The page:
Tags: Feds Fisher Warns of Monetary Excess

Robert Feinberg: Fed's Fisher Warns of Monetary Excess

By    |   Thursday, 11 Oct 2012 03:57 PM

CATO’s day-long program on the EU and U.S. financial crises closed with a speech by Richard Fisher, president of the Federal Reserve Bank of Dallas that promised to be the highlight of the day and did not disappoint. Although he said that he wouldn’t talk about monetary policy, he
practically “spilled his guts” on the subject.

Fisher began on a hopeful note by proposing Texas as a case study for comparison with those of polities discussed earlier, such as Switzerland, Germany, Canada, and even Estonia, that had grappled successfully with serious fiscal challenges. He compared the performance of Texas, which has increased the number of jobs by 50% since 1990, with those of other mega-states like California, New York, and Illinois, that have grown jobs by 10% or worse. Texas has also attracted immigrants from other states and from abroad during this time.

Editor's Note: The Final Turning Predicted for America. See Proof.

A bright future is in store for the U.S. economy according to Fisher, but to achieve this, it must overcome policy inertia that has left private-sector companies on the sidelines with trillions of dollars of cash that they will not deploy until they can be comfortable with the prospects for earning target returns on their investments. He warned that if the policymakers decide to postpone action on the fiscal cliff by six to nine months, private investors will do the same and delay their investment decisions.

Pivoting toward a discussion of monetary policy, Fisher referred to several surveys of private-sector decision makers showing that the biggest concern of the business community is lack of demand, not the availability of credit or the level of interest rates.

In contrast to an earlier speaker from Bank of America, who made the usual claims than the biggest U.S. banks are in much better shape than in 2008 and much better shape than their counterparts in the EU, Fisher quipped that on the balance sheets of this industry, “what was on the right wasn’t right, and what was on the left wasn’t left.”

Although Fisher praised the process of the FOMC as open and collegial, allowing every member to be heard, he blasted the extended accommodation as not the right response to the present circumstance and likely to lead to inflation as well as posing risk for the markets whenever it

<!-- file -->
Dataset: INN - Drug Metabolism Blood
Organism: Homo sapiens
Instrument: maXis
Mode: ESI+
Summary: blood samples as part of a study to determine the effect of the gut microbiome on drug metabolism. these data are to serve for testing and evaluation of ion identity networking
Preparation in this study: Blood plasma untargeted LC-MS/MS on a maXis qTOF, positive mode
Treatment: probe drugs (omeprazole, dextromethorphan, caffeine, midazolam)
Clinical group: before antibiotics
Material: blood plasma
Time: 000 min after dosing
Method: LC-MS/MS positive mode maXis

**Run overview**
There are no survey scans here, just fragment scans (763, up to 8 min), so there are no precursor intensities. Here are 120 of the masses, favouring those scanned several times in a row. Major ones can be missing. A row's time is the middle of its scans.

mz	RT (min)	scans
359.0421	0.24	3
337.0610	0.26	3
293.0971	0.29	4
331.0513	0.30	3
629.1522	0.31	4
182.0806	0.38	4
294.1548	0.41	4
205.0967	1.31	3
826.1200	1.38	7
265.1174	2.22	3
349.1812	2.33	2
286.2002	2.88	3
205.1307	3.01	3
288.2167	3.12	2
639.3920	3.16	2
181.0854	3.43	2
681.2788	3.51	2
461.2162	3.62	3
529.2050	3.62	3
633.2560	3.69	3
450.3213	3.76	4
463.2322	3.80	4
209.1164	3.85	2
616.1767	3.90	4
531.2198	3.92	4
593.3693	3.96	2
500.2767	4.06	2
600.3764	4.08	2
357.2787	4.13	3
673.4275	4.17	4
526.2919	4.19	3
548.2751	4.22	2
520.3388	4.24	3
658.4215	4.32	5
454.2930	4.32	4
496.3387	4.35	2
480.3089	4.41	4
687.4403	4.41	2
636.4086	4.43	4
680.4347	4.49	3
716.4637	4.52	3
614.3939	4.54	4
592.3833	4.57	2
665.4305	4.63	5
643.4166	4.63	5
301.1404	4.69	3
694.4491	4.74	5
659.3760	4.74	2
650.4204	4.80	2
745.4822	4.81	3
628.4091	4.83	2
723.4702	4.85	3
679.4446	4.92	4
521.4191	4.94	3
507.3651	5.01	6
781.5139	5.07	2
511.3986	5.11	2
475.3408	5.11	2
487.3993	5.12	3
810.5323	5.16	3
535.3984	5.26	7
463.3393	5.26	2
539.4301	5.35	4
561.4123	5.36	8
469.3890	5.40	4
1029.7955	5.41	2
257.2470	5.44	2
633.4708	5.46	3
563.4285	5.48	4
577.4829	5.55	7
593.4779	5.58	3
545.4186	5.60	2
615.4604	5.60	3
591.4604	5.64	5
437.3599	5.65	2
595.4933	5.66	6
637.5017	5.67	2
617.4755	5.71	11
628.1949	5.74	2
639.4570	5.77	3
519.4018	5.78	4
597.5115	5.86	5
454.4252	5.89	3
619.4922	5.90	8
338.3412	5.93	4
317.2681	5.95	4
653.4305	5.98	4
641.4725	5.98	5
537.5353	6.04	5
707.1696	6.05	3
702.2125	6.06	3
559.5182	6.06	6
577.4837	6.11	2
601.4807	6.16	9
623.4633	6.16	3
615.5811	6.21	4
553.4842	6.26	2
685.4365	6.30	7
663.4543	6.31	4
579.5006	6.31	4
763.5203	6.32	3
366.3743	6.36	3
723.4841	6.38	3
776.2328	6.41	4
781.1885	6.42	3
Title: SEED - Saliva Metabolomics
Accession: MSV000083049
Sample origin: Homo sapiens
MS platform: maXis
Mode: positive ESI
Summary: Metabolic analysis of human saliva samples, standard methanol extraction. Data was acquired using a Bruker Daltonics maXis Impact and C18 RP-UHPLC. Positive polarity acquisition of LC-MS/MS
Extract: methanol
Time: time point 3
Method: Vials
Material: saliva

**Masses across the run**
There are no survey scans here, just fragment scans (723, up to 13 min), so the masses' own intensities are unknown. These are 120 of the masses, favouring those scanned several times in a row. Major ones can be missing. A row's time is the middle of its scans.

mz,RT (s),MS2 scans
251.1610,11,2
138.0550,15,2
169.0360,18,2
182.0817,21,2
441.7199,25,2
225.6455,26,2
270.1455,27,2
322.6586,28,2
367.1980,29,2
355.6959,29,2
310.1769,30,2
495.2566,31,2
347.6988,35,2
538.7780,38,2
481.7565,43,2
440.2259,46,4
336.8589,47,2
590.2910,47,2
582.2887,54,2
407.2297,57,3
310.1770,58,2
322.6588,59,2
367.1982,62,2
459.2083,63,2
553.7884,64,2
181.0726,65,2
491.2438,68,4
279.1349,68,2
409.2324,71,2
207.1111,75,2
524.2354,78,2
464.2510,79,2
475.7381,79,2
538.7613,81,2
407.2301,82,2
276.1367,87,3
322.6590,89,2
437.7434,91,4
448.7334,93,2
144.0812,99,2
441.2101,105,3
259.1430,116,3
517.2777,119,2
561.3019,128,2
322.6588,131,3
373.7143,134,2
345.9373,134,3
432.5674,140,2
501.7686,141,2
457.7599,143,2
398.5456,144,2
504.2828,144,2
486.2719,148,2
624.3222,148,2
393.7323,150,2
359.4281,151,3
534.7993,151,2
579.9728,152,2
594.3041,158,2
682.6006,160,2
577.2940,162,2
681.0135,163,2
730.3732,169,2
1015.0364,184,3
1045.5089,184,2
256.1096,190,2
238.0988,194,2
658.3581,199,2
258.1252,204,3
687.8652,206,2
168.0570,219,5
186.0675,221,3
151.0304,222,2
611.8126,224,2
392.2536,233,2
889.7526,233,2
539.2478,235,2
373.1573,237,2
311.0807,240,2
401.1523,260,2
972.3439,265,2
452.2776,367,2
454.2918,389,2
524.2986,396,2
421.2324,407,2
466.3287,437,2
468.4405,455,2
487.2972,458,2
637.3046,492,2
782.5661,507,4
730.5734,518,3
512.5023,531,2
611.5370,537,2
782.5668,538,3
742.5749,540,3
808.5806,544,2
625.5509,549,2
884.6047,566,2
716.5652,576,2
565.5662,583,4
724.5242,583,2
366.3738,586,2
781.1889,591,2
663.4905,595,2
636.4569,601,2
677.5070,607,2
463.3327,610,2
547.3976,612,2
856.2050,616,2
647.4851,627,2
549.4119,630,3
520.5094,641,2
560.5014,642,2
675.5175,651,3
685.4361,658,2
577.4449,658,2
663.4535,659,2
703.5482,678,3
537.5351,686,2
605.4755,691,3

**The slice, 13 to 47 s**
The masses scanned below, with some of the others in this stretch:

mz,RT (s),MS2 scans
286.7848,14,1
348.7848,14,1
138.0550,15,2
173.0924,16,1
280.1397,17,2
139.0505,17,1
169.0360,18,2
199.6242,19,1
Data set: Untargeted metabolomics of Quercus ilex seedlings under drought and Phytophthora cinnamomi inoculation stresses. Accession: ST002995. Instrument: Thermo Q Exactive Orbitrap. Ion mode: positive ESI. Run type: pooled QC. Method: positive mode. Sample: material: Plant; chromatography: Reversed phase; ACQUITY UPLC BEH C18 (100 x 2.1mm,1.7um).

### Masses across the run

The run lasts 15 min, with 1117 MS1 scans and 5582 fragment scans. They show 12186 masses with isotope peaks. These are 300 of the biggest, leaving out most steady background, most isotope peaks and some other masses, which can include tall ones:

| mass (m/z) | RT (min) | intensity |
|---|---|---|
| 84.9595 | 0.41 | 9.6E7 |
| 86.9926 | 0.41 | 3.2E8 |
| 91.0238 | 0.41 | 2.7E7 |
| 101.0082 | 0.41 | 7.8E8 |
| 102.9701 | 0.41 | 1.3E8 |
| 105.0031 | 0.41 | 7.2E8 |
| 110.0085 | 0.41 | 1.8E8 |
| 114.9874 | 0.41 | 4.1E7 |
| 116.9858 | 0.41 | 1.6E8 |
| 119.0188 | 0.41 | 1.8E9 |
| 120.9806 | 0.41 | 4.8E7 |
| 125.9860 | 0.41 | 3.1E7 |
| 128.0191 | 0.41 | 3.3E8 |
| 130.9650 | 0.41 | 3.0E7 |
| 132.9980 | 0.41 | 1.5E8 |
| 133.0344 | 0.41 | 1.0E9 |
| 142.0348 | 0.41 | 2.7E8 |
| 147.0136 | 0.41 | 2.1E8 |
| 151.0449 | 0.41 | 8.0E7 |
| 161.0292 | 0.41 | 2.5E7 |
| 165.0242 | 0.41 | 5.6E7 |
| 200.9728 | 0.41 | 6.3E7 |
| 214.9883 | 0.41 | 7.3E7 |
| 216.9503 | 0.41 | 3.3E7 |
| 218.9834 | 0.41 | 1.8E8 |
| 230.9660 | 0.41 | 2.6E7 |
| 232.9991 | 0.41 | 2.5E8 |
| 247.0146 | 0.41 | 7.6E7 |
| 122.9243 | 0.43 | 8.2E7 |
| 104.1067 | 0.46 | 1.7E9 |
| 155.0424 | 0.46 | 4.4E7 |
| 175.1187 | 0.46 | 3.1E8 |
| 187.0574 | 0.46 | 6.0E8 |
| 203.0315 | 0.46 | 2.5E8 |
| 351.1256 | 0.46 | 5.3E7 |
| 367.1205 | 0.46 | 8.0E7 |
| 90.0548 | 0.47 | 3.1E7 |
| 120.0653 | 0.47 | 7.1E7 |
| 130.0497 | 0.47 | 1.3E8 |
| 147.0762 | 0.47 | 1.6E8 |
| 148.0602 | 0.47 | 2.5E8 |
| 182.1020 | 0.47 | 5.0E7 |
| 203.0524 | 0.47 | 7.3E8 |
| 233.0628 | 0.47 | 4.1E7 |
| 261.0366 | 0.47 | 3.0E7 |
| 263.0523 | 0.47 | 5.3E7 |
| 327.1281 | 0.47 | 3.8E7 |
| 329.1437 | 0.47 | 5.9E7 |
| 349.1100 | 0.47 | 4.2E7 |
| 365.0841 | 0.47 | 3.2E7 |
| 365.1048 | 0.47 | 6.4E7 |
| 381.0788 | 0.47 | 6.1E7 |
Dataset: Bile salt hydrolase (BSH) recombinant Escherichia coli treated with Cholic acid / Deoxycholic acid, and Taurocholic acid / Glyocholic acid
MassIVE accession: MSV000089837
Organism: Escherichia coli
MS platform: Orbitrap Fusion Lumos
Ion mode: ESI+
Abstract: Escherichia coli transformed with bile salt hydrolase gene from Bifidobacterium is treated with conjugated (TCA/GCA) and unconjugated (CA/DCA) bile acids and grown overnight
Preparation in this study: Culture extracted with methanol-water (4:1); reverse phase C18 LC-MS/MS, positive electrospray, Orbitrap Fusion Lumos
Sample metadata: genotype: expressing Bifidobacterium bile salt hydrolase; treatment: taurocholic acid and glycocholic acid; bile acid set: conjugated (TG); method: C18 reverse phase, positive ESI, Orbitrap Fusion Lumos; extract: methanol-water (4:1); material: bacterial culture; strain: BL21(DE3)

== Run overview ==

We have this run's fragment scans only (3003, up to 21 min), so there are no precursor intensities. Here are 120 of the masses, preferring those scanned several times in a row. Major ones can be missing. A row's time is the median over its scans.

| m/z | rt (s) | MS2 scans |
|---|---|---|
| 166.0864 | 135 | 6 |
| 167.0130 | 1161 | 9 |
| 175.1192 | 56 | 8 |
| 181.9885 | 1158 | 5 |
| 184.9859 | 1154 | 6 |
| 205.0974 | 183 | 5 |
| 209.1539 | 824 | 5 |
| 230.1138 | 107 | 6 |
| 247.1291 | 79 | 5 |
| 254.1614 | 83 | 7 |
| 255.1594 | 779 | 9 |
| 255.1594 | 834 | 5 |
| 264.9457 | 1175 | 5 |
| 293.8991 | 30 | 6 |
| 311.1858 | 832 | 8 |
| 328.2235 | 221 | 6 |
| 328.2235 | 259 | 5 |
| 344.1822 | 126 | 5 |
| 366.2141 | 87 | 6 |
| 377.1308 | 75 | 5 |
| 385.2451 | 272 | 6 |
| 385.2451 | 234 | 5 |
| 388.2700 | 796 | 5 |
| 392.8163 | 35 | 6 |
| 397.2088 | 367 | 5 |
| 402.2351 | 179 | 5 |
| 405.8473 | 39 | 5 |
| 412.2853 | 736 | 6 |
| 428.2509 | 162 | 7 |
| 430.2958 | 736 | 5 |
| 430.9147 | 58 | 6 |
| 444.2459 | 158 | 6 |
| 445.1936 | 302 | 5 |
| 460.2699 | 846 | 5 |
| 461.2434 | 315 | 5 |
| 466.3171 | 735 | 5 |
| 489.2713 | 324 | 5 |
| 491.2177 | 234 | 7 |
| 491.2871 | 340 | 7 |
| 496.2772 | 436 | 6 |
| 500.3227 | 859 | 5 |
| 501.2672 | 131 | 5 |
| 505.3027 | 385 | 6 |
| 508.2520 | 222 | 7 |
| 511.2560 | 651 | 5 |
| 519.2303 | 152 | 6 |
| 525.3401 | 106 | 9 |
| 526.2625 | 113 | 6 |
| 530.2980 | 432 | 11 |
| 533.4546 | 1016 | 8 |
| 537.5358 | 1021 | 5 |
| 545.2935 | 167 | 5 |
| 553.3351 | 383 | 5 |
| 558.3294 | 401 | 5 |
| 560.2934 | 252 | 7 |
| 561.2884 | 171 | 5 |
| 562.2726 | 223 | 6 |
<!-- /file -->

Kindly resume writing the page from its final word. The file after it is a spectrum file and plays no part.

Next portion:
is unwound. However, he was careful to say that the Dallas Fed has an elaborate process for monitoring evidence of inflation, and it still shows inflation as slightly under the target of 2%.

Fisher departed bravely and explicitly from the orthodox devotion to the Dual Mandate professed by Chairman Bernanke and nearly all Fed officials. He insisted that the Fed should concentrate on maintaining price stability, because once the Fed seeks to affect the level of employment, it is
only a small step from getting involved in the clearly political realm of fiscal policy.

In conclusion, Fisher illustrated his last point with a story about Sen. Chuck Schumer (D-NY), a high school classmate who he said hasn’t changed since then. Fisher recalled a recent hearing of the Senate Banking Committee at which Schumer admonished Chairman Bernanke to continue
supporting the economy because, “You’re the only game in town." Fisher said that if he had been in that chair, he would have tried to bring the significance of the lack of action on fiscal policy to Schumer by responding, “No, Senator, you’re the only game in town.”

Robert Feinberg served on the staff of the House Banking Committee for the 10 years that encompassed the savings-and-loan debacle and the beginning of its migration to the banking sector. Subsequently, he has consulted on issues related to the crisis for law firms, accounting firms, securities firms and trade associations.

Feinberg holds a BS.E. from the Wharton School and a J.D. from the Law School of the University of Pennsylvania. He has drafted dissenting views on landmark banking legislation, contributed to a financial blog and written hundreds of reports for clients to document the course of the financial crisis as it has unfolded over the past three decades.

Editor's Note: The Final Turning Predicted for America. See Proof.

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CATO's day-long program on the EU and U.S. financial crises closed with a speech by Richard Fisher, president of the Federal Reserve Bank of Dallas that promised to be the highlight of the day and did not disappoint.
Feds Fisher Warns of Monetary Excess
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2012-57-11
Thursday, 11 Oct 2012 03:57 PM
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